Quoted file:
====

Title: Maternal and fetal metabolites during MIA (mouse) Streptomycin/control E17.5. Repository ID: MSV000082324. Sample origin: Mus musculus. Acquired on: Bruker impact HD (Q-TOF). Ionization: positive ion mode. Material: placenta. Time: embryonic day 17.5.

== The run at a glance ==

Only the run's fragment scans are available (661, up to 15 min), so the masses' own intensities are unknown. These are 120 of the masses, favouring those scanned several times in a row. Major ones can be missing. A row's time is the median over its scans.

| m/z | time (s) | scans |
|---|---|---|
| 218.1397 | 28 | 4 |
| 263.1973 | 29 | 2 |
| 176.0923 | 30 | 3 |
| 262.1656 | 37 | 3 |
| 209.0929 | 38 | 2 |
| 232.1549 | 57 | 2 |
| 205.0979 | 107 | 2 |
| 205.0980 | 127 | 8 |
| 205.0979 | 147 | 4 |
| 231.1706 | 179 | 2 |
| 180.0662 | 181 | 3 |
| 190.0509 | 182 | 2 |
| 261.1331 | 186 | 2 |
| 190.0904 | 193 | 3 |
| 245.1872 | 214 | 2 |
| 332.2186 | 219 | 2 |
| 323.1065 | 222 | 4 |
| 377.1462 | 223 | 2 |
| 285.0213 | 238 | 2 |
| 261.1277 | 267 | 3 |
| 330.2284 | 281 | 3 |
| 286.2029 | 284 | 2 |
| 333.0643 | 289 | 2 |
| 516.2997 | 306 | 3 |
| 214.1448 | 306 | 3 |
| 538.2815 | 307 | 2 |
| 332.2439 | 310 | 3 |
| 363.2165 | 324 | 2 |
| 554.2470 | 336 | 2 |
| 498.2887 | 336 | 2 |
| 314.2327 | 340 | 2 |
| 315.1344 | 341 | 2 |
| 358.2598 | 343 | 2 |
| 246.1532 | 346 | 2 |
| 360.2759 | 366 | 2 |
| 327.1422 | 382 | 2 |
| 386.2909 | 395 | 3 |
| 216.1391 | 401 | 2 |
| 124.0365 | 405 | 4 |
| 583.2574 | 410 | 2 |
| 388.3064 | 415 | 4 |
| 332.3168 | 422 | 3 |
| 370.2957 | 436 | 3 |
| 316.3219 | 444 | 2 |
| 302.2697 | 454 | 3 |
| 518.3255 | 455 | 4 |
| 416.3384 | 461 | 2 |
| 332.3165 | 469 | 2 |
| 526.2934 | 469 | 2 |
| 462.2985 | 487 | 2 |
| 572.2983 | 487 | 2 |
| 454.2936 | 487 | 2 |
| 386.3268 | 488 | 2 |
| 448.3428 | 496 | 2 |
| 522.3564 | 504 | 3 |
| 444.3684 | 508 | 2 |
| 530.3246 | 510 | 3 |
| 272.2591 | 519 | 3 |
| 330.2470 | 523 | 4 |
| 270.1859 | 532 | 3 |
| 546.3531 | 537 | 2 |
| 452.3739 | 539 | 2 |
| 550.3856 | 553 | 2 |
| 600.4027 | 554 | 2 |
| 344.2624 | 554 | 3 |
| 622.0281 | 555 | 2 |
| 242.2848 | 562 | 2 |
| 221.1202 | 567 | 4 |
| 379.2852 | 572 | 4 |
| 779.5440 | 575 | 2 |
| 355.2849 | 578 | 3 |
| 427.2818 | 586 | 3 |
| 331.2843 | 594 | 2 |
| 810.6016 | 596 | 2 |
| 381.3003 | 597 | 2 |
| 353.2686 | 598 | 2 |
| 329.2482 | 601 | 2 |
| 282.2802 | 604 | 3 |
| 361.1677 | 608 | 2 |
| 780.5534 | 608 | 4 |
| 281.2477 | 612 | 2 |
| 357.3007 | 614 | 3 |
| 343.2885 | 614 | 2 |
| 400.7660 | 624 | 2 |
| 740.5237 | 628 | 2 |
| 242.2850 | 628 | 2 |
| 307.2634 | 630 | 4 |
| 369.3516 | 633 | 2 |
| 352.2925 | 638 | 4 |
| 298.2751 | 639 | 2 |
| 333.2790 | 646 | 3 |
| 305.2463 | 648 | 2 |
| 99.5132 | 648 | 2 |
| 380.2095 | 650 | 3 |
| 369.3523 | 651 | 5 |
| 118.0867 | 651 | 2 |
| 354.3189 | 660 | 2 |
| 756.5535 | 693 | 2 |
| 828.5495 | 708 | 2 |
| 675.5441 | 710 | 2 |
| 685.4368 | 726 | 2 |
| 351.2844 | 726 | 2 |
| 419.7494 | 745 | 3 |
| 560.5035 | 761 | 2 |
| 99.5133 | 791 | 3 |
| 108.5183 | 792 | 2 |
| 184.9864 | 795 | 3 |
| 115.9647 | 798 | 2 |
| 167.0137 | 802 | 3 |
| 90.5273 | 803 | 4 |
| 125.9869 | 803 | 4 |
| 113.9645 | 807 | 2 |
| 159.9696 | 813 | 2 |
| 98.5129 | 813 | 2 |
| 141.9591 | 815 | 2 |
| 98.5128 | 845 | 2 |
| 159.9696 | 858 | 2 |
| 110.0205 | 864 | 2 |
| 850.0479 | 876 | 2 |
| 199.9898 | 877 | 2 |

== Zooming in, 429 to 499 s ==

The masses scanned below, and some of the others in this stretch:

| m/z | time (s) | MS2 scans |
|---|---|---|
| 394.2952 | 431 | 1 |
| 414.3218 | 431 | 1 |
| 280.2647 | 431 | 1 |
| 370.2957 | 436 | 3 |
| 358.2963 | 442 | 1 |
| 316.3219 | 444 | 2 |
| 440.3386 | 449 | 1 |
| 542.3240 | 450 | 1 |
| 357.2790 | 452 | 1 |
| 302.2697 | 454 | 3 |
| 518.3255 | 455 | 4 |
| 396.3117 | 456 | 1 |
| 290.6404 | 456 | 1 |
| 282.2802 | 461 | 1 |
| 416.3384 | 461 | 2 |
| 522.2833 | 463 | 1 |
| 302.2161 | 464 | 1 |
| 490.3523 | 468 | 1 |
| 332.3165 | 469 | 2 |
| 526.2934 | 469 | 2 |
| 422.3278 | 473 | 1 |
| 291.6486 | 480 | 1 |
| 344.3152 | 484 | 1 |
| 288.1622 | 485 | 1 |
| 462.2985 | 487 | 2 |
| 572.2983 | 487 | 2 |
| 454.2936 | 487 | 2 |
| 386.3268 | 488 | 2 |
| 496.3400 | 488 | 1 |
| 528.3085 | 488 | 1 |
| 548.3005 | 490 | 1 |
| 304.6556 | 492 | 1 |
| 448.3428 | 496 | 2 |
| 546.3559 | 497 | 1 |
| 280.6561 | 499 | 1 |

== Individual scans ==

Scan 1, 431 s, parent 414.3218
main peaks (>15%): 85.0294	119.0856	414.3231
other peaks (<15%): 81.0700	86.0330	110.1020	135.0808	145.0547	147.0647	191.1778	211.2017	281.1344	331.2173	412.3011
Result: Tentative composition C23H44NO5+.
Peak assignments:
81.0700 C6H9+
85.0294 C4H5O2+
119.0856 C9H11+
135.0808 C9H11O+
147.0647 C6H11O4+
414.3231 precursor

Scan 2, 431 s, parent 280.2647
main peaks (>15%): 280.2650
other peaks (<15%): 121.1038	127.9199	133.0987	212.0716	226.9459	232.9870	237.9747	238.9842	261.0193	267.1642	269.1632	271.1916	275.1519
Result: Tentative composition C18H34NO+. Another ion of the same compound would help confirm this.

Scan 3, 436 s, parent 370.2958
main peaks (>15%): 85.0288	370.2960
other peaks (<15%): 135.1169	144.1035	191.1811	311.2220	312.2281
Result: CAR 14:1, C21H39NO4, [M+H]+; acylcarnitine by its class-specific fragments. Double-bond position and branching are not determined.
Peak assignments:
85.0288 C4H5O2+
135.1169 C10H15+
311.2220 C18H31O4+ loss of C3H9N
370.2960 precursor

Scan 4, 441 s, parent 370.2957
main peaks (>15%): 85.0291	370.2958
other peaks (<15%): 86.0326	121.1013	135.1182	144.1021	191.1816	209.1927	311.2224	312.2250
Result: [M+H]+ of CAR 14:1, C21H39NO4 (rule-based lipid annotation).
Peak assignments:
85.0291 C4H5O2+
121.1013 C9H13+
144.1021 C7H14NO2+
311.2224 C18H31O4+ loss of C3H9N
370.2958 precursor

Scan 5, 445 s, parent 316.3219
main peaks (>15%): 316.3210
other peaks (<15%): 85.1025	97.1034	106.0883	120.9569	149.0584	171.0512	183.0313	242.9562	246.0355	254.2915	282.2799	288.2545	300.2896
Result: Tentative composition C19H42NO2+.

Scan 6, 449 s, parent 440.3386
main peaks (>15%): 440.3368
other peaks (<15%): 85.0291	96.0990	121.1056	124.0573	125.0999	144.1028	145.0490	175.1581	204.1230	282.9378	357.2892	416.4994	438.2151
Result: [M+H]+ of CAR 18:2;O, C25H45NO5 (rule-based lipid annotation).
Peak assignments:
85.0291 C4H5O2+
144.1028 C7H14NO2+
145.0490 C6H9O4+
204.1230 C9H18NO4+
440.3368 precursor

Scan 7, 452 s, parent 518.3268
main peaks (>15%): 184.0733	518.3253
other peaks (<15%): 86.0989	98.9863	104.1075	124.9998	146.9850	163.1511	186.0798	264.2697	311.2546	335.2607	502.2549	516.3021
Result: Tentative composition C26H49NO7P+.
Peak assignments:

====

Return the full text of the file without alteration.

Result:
Title: Maternal and fetal metabolites during MIA (mouse) Streptomycin/control E17.5. Repository ID: MSV000082324. Sample origin: Mus musculus. Acquired on: Bruker impact HD (Q-TOF). Ionization: positive ion mode. Material: placenta. Time: embryonic day 17.5.

== The run at a glance ==

Only the run's fragment scans are available (661, up to 15 min), so the masses' own intensities are unknown. These are 120 of the masses, favouring those scanned several times in a row. Major ones can be missing. A row's time is the median over its scans.

| m/z | time (s) | scans |
|---|---|---|
| 218.1397 | 28 | 4 |
| 263.1973 | 29 | 2 |
| 176.0923 | 30 | 3 |
| 262.1656 | 37 | 3 |
| 209.0929 | 38 | 2 |
| 232.1549 | 57 | 2 |
| 205.0979 | 107 | 2 |
| 205.0980 | 127 | 8 |
| 205.0979 | 147 | 4 |
| 231.1706 | 179 | 2 |
| 180.0662 | 181 | 3 |
| 190.0509 | 182 | 2 |
| 261.1331 | 186 | 2 |
| 190.0904 | 193 | 3 |
| 245.1872 | 214 | 2 |
| 332.2186 | 219 | 2 |
| 323.1065 | 222 | 4 |
| 377.1462 | 223 | 2 |
| 285.0213 | 238 | 2 |
| 261.1277 | 267 | 3 |
| 330.2284 | 281 | 3 |
| 286.2029 | 284 | 2 |
| 333.0643 | 289 | 2 |
| 516.2997 | 306 | 3 |
| 214.1448 | 306 | 3 |
| 538.2815 | 307 | 2 |
| 332.2439 | 310 | 3 |
| 363.2165 | 324 | 2 |
| 554.2470 | 336 | 2 |
| 498.2887 | 336 | 2 |
| 314.2327 | 340 | 2 |
| 315.1344 | 341 | 2 |
| 358.2598 | 343 | 2 |
| 246.1532 | 346 | 2 |
| 360.2759 | 366 | 2 |
| 327.1422 | 382 | 2 |
| 386.2909 | 395 | 3 |
| 216.1391 | 401 | 2 |
| 124.0365 | 405 | 4 |
| 583.2574 | 410 | 2 |
| 388.3064 | 415 | 4 |
| 332.3168 | 422 | 3 |
| 370.2957 | 436 | 3 |
| 316.3219 | 444 | 2 |
| 302.2697 | 454 | 3 |
| 518.3255 | 455 | 4 |
| 416.3384 | 461 | 2 |
| 332.3165 | 469 | 2 |
| 526.2934 | 469 | 2 |
| 462.2985 | 487 | 2 |
| 572.2983 | 487 | 2 |
| 454.2936 | 487 | 2 |
| 386.3268 | 488 | 2 |
| 448.3428 | 496 | 2 |
| 522.3564 | 504 | 3 |
| 444.3684 | 508 | 2 |
| 530.3246 | 510 | 3 |
| 272.2591 | 519 | 3 |
| 330.2470 | 523 | 4 |
| 270.1859 | 532 | 3 |
| 546.3531 | 537 | 2 |
| 452.3739 | 539 | 2 |
| 550.3856 | 553 | 2 |
| 600.4027 | 554 | 2 |
| 344.2624 | 554 | 3 |
| 622.0281 | 555 | 2 |
| 242.2848 | 562 | 2 |
| 221.1202 | 567 | 4 |
| 379.2852 | 572 | 4 |
| 779.5440 | 575 | 2 |
| 355.2849 | 578 | 3 |
| 427.2818 | 586 | 3 |
| 331.2843 | 594 | 2 |
| 810.6016 | 596 | 2 |
| 381.3003 | 597 | 2 |
| 353.2686 | 598 | 2 |
| 329.2482 | 601 | 2 |
| 282.2802 | 604 | 3 |
| 361.1677 | 608 | 2 |
| 780.5534 | 608 | 4 |
| 281.2477 | 612 | 2 |
| 357.3007 | 614 | 3 |
| 343.2885 | 614 | 2 |
| 400.7660 | 624 | 2 |
| 740.5237 | 628 | 2 |
| 242.2850 | 628 | 2 |
| 307.2634 | 630 | 4 |
| 369.3516 | 633 | 2 |
| 352.2925 | 638 | 4 |
| 298.2751 | 639 | 2 |
| 333.2790 | 646 | 3 |
| 305.2463 | 648 | 2 |
| 99.5132 | 648 | 2 |
| 380.2095 | 650 | 3 |
| 369.3523 | 651 | 5 |
| 118.0867 | 651 | 2 |
| 354.3189 | 660 | 2 |
| 756.5535 | 693 | 2 |
| 828.5495 | 708 | 2 |
| 675.5441 | 710 | 2 |
| 685.4368 | 726 | 2 |
| 351.2844 | 726 | 2 |
| 419.7494 | 745 | 3 |
| 560.5035 | 761 | 2 |
| 99.5133 | 791 | 3 |
| 108.5183 | 792 | 2 |
| 184.9864 | 795 | 3 |
| 115.9647 | 798 | 2 |
| 167.0137 | 802 | 3 |
| 90.5273 | 803 | 4 |
| 125.9869 | 803 | 4 |
| 113.9645 | 807 | 2 |
| 159.9696 | 813 | 2 |
| 98.5129 | 813 | 2 |
| 141.9591 | 815 | 2 |
| 98.5128 | 845 | 2 |
| 159.9696 | 858 | 2 |
| 110.0205 | 864 | 2 |
| 850.0479 | 876 | 2 |
| 199.9898 | 877 | 2 |

== Zooming in, 429 to 499 s ==

The masses scanned below, and some of the others in this stretch:

| m/z | time (s) | MS2 scans |
|---|---|---|
| 394.2952 | 431 | 1 |
| 414.3218 | 431 | 1 |
| 280.2647 | 431 | 1 |
| 370.2957 | 436 | 3 |
| 358.2963 | 442 | 1 |
| 316.3219 | 444 | 2 |
| 440.3386 | 449 | 1 |
| 542.3240 | 450 | 1 |
| 357.2790 | 452 | 1 |
| 302.2697 | 454 | 3 |
| 518.3255 | 455 | 4 |
| 396.3117 | 456 | 1 |
| 290.6404 | 456 | 1 |
| 282.2802 | 461 | 1 |
| 416.3384 | 461 | 2 |
| 522.2833 | 463 | 1 |
| 302.2161 | 464 | 1 |
| 490.3523 | 468 | 1 |
| 332.3165 | 469 | 2 |
| 526.2934 | 469 | 2 |
| 422.3278 | 473 | 1 |
| 291.6486 | 480 | 1 |
| 344.3152 | 484 | 1 |
| 288.1622 | 485 | 1 |
| 462.2985 | 487 | 2 |
| 572.2983 | 487 | 2 |
| 454.2936 | 487 | 2 |
| 386.3268 | 488 | 2 |
| 496.3400 | 488 | 1 |
| 528.3085 | 488 | 1 |
| 548.3005 | 490 | 1 |
| 304.6556 | 492 | 1 |
| 448.3428 | 496 | 2 |
| 546.3559 | 497 | 1 |
| 280.6561 | 499 | 1 |

== Individual scans ==

Scan 1, 431 s, parent 414.3218
main peaks (>15%): 85.0294	119.0856	414.3231
other peaks (<15%): 81.0700	86.0330	110.1020	135.0808	145.0547	147.0647	191.1778	211.2017	281.1344	331.2173	412.3011
Result: Tentative composition C23H44NO5+.
Peak assignments:
81.0700 C6H9+
85.0294 C4H5O2+
119.0856 C9H11+
135.0808 C9H11O+
147.0647 C6H11O4+
414.3231 precursor

Scan 2, 431 s, parent 280.2647
main peaks (>15%): 280.2650
other peaks (<15%): 121.1038	127.9199	133.0987	212.0716	226.9459	232.9870	237.9747	238.9842	261.0193	267.1642	269.1632	271.1916	275.1519
Result: Tentative composition C18H34NO+. Another ion of the same compound would help confirm this.

Scan 3, 436 s, parent 370.2958
main peaks (>15%): 85.0288	370.2960
other peaks (<15%): 135.1169	144.1035	191.1811	311.2220	312.2281
Result: CAR 14:1, C21H39NO4, [M+H]+; acylcarnitine by its class-specific fragments. Double-bond position and branching are not determined.
Peak assignments:
85.0288 C4H5O2+
135.1169 C10H15+
311.2220 C18H31O4+ loss of C3H9N
370.2960 precursor

Scan 4, 441 s, parent 370.2957
main peaks (>15%): 85.0291	370.2958
other peaks (<15%): 86.0326	121.1013	135.1182	144.1021	191.1816	209.1927	311.2224	312.2250
Result: [M+H]+ of CAR 14:1, C21H39NO4 (rule-based lipid annotation).
Peak assignments:
85.0291 C4H5O2+
121.1013 C9H13+
144.1021 C7H14NO2+
311.2224 C18H31O4+ loss of C3H9N
370.2958 precursor

Scan 5, 445 s, parent 316.3219
main peaks (>15%): 316.3210
other peaks (<15%): 85.1025	97.1034	106.0883	120.9569	149.0584	171.0512	183.0313	242.9562	246.0355	254.2915	282.2799	288.2545	300.2896
Result: Tentative composition C19H42NO2+.

Scan 6, 449 s, parent 440.3386
main peaks (>15%): 440.3368
other peaks (<15%): 85.0291	96.0990	121.1056	124.0573	125.0999	144.1028	145.0490	175.1581	204.1230	282.9378	357.2892	416.4994	438.2151
Result: [M+H]+ of CAR 18:2;O, C25H45NO5 (rule-based lipid annotation).
Peak assignments:
85.0291 C4H5O2+
144.1028 C7H14NO2+
145.0490 C6H9O4+
204.1230 C9H18NO4+
440.3368 precursor

Scan 7, 452 s, parent 518.3268
main peaks (>15%): 184.0733	518.3253
other peaks (<15%): 86.0989	98.9863	104.1075	124.9998	146.9850	163.1511	186.0798	264.2697	311.2546	335.2607	502.2549	516.3021
Result: Tentative composition C26H49NO7P+.
Peak assignments: